Memory 206 can include cache memory, semi-permanent or volatile memory such as RAM, and/or one or more different types of memory used for temporarily storing data. Memory 206 can also be used for storing data used to operate applications electrical device 100 is running.
Input circuitry 208 can convert (and encode/decode, if necessary) analog signals and other signals (e.g., physical contact inputs from a multi-touch screen and/or physical movements from a mouse), into digital signals. The digital signals can be provided to processor 202, storage 204, memory 206, or any other component of circuitry 200. Although input circuitry 208 is illustrated in
Output circuitry 210 can convert (and encode/decode, if necessary) digital signals into analog signals (analog audio signals, analog video signals, etc.). Output circuitry 210 may receive digital signals from processor 202 or any other component of circuitry 200 and convert digital signals into analog signals. Although output circuitry 210 is illustrated in
Display circuitry 212 is an example of specialized output circuitry. Display circuitry 212 can accept and/or generate signals for presenting displays (including textual, video and/or graphical information) on a display such as multi-touch display component 102 discussed above. For example, display circuitry 212 can include a coder/decoder (CODEC) to convert digital media data into analog signals.
Display circuitry 212 can also include display driver circuitry and/or circuitry for driving display driver(s). The display signals can be generated by processor 202 or display circuitry 212. The display signals can provide media information related to media data received from communications circuitry 214 and/or any other component of circuitry 200. In some embodiments, display circuitry 212, like any other component discussed herein, can be integrated into and/or electrically coupled to electrical device 100. For example, display circuitry 212 can be integrated into the display component of a multi-touch display component 102 and can communicate directly with processor 202 and/or input circuitry 208.
Communications circuitry 214 can permit electrical device 100 to communicate with one or more servers or other devices using any suitable communications protocol. For example, communications circuitry 214 may support Wi-Fi (e.g., a 802.11 protocol), Ethernet, Bluetooth™, high frequency systems (e.g., 900 MHz, 2.4 GHz, and 5.6 GHz communication systems), infrared, TCP/IP, HTTP, BitTorrent, FTP, RTP, RTSP, SSH, any other communications protocol, or any combination thereof.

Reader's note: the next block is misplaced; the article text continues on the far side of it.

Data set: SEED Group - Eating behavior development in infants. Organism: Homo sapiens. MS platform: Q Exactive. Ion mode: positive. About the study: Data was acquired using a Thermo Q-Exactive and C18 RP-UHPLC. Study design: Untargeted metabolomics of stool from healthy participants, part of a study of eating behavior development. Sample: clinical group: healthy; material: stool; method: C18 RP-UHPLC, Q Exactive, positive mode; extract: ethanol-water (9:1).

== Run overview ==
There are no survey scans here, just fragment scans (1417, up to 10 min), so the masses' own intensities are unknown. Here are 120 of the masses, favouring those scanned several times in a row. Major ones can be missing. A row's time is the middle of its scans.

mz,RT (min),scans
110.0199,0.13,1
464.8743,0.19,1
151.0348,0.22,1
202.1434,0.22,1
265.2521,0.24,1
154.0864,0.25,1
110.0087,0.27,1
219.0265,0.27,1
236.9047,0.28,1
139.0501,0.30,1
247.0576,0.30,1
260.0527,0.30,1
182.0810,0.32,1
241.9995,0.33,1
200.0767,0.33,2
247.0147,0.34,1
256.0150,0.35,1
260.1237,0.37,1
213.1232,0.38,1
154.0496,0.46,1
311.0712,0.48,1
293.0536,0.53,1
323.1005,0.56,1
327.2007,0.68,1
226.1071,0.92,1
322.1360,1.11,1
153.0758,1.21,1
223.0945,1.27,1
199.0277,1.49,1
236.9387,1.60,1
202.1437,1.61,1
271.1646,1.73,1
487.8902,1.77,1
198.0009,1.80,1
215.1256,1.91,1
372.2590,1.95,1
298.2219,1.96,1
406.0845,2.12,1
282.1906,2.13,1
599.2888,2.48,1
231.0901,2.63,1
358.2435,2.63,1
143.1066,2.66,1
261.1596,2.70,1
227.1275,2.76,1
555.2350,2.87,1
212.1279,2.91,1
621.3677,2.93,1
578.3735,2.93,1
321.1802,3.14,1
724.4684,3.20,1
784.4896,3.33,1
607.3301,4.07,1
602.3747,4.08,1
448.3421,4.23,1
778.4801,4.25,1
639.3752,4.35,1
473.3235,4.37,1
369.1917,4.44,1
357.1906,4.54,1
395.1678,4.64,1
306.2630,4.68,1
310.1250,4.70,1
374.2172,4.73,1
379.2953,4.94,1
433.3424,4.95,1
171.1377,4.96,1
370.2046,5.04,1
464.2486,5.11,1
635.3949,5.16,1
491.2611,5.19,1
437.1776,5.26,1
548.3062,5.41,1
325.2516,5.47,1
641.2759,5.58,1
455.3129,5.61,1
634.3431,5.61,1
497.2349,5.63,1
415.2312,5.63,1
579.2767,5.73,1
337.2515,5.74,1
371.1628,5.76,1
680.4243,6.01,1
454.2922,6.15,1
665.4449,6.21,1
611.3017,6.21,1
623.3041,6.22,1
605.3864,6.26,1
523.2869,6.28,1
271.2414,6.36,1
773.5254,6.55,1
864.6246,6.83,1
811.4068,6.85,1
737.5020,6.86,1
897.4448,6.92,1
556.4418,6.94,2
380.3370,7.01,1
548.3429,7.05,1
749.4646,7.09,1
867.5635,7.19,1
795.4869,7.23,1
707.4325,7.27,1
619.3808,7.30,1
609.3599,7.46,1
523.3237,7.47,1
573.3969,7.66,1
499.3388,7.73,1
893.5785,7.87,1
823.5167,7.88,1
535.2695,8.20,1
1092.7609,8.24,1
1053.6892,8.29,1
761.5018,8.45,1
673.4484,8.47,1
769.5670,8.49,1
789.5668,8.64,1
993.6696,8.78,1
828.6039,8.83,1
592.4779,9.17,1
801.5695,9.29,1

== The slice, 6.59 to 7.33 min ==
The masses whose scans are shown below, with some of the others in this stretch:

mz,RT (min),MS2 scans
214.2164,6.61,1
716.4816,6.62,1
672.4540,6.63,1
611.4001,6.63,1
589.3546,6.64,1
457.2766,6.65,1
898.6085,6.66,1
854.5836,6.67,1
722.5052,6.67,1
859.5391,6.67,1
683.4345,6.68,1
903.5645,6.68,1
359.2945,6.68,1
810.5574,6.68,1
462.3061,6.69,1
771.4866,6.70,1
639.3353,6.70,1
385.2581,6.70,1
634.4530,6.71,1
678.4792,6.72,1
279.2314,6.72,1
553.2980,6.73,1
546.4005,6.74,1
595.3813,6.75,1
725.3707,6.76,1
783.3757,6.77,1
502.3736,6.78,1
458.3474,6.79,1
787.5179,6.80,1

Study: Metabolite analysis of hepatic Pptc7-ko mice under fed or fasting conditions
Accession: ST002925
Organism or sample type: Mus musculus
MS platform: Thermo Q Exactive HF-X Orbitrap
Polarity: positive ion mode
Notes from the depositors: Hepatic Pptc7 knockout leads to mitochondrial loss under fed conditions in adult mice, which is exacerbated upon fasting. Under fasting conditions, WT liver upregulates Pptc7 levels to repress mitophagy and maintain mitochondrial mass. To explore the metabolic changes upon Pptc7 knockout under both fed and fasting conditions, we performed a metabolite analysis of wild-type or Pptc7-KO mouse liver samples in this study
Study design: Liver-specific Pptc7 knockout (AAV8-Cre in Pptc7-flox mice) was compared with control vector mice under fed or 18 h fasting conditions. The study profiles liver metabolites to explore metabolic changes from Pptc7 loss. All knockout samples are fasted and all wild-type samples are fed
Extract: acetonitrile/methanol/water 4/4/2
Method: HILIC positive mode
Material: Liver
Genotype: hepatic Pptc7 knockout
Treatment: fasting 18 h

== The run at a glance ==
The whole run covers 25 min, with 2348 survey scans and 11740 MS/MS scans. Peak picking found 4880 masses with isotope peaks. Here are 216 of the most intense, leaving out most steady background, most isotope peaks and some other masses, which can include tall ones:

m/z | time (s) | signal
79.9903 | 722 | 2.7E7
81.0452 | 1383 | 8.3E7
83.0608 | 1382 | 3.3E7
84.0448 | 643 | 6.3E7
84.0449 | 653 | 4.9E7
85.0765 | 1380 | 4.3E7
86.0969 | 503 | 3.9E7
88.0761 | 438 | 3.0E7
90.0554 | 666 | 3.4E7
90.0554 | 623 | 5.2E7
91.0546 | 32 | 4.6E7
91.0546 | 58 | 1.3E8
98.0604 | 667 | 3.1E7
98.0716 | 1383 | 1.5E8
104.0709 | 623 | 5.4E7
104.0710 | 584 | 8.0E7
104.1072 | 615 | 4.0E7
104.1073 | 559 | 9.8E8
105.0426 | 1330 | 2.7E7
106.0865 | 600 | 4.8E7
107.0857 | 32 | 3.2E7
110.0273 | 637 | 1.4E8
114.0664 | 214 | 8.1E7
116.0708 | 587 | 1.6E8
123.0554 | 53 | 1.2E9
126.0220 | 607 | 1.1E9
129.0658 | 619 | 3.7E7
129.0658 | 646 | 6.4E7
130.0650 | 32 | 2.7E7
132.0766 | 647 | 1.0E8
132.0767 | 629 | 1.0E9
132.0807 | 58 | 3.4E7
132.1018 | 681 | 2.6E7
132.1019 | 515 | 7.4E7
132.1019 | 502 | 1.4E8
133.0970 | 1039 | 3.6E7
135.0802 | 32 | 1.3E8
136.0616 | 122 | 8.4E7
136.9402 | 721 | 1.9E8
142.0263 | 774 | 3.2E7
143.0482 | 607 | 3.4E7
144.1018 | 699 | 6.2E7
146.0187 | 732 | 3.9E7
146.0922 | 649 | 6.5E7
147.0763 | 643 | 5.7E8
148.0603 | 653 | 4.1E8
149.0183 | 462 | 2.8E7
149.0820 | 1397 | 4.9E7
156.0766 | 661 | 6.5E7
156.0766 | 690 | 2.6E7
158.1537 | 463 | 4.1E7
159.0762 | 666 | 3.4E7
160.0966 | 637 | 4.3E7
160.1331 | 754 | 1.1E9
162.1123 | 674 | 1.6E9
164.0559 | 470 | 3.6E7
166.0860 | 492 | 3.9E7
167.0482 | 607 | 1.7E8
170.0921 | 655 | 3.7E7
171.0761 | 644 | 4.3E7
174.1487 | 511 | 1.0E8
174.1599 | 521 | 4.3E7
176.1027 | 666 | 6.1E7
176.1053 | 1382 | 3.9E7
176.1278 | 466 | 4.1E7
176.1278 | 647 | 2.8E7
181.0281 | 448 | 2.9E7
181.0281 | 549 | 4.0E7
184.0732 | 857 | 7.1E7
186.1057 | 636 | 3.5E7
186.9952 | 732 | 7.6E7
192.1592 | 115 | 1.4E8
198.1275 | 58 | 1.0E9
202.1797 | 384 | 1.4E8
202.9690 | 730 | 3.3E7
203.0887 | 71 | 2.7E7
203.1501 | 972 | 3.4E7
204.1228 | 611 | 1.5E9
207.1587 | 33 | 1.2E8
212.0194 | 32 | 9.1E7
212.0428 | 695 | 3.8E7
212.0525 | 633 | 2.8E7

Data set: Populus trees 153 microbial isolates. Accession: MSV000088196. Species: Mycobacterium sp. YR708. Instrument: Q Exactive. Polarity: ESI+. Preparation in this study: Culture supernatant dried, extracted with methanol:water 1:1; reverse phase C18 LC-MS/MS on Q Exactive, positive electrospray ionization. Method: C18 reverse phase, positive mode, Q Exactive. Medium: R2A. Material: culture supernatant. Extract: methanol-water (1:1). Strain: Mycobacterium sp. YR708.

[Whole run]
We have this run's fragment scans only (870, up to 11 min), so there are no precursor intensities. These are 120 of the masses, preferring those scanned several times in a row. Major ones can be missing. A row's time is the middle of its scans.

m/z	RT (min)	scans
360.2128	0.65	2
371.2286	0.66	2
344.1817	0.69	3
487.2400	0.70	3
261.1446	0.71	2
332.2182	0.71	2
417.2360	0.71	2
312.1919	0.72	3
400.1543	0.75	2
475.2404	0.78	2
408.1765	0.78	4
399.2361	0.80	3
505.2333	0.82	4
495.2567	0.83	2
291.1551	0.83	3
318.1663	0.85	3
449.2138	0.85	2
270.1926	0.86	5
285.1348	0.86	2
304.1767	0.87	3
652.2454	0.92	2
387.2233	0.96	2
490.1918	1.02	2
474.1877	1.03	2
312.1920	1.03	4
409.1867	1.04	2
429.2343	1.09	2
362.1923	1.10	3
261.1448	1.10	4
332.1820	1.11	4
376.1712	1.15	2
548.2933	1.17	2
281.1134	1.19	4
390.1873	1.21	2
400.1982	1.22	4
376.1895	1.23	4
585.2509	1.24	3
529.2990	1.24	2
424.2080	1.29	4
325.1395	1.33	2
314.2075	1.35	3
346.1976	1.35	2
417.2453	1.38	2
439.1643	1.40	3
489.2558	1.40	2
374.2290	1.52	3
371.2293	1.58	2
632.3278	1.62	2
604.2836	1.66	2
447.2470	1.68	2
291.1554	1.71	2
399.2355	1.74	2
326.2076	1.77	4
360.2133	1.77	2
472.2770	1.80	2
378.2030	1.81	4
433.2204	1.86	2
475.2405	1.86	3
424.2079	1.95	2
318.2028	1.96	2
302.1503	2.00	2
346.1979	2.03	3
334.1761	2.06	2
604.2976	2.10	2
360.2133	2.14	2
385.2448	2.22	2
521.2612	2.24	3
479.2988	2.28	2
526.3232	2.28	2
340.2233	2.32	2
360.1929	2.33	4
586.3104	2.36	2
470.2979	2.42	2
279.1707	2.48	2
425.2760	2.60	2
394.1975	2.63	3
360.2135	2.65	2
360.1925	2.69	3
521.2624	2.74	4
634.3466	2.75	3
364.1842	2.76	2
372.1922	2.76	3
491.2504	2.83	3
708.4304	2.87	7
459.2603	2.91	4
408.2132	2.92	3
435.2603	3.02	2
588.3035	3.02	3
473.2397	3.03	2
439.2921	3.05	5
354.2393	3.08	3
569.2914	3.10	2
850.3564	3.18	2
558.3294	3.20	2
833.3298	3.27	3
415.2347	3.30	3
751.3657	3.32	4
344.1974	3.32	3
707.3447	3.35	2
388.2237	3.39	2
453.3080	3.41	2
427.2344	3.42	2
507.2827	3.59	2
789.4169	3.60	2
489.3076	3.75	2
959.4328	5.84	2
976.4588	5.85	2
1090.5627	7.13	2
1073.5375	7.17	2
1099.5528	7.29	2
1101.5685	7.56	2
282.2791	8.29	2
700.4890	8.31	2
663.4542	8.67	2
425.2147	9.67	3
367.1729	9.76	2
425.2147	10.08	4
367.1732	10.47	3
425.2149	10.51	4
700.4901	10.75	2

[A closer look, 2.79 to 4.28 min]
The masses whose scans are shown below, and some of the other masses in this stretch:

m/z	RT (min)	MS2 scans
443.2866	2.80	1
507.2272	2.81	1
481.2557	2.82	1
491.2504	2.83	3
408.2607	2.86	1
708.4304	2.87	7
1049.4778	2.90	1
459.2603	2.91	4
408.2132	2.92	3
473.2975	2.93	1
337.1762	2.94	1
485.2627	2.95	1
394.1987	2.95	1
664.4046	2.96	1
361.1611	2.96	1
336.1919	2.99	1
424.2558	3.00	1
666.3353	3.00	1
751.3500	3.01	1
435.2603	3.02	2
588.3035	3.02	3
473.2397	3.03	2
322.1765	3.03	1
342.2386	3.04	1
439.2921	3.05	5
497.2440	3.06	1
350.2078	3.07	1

Power supply 216 can provide power to the components of circuitry 200. In some embodiments, power supply 216 can be coupled to a power grid (e.g., a wall outlet, automobile cigarette lighter, etc.). Power supply 216 can also include one or more batteries for providing power to a portable electrical device. As another example, power supply 216 can be configured to generate power in a portable electrical device from a natural source (e.g., solar cells).
Bus 218 can provide a data transfer path for transferring data signals to, from, or between processor 202, storage 204, memory 206, communications circuitry 214, and any other component(s) included in circuitry 200.
In some embodiments, electrical device 100 may be coupled to one or more other devices (not shown) for performing any suitable operation that may require electrical device 100 and any other device to be coupled together. Electrical device 100 may be coupled to a host, slave, master and/or accessory device. The other device may perform operations such as data transfers and software or firmware updates. The other device may also execute one or more operations in lieu of electrical device 100 when, for example, memory 206 does not have enough memory space, or processor 202 does not have enough processing power to perform the operations efficiently. Alternatively, the other device may perform one or more operations in conjunction with electrical device 100 so as to increase the efficiency of electrical device 100. For example, if electrical device 100 needs to perform several steps in a process, electrical device 100 may execute some of the steps while the other device executes the rest.
Electrical device 100 may be coupled with another device over a communications link using any suitable approach. As an example, the communications link may be any suitable wireless connection. The communications link may support any suitable wireless protocol such as, for example, Wi-Fi (e.g., a 802.11 protocol), Bluetooth®, infrared, GSM, GSM plus EDGE, CDMA, quadband, or any other suitable wireless protocol. Alternatively, the communications link may be a wired link that is coupled to both electrical device 100 and the other device (e.g., a wire with a USB connector or a 30-pin connector). A combination of wired and wireless links may also be used to couple electrical device 100 with another device.
The circuitry associated with a typical pixel 302 is shown in more detail in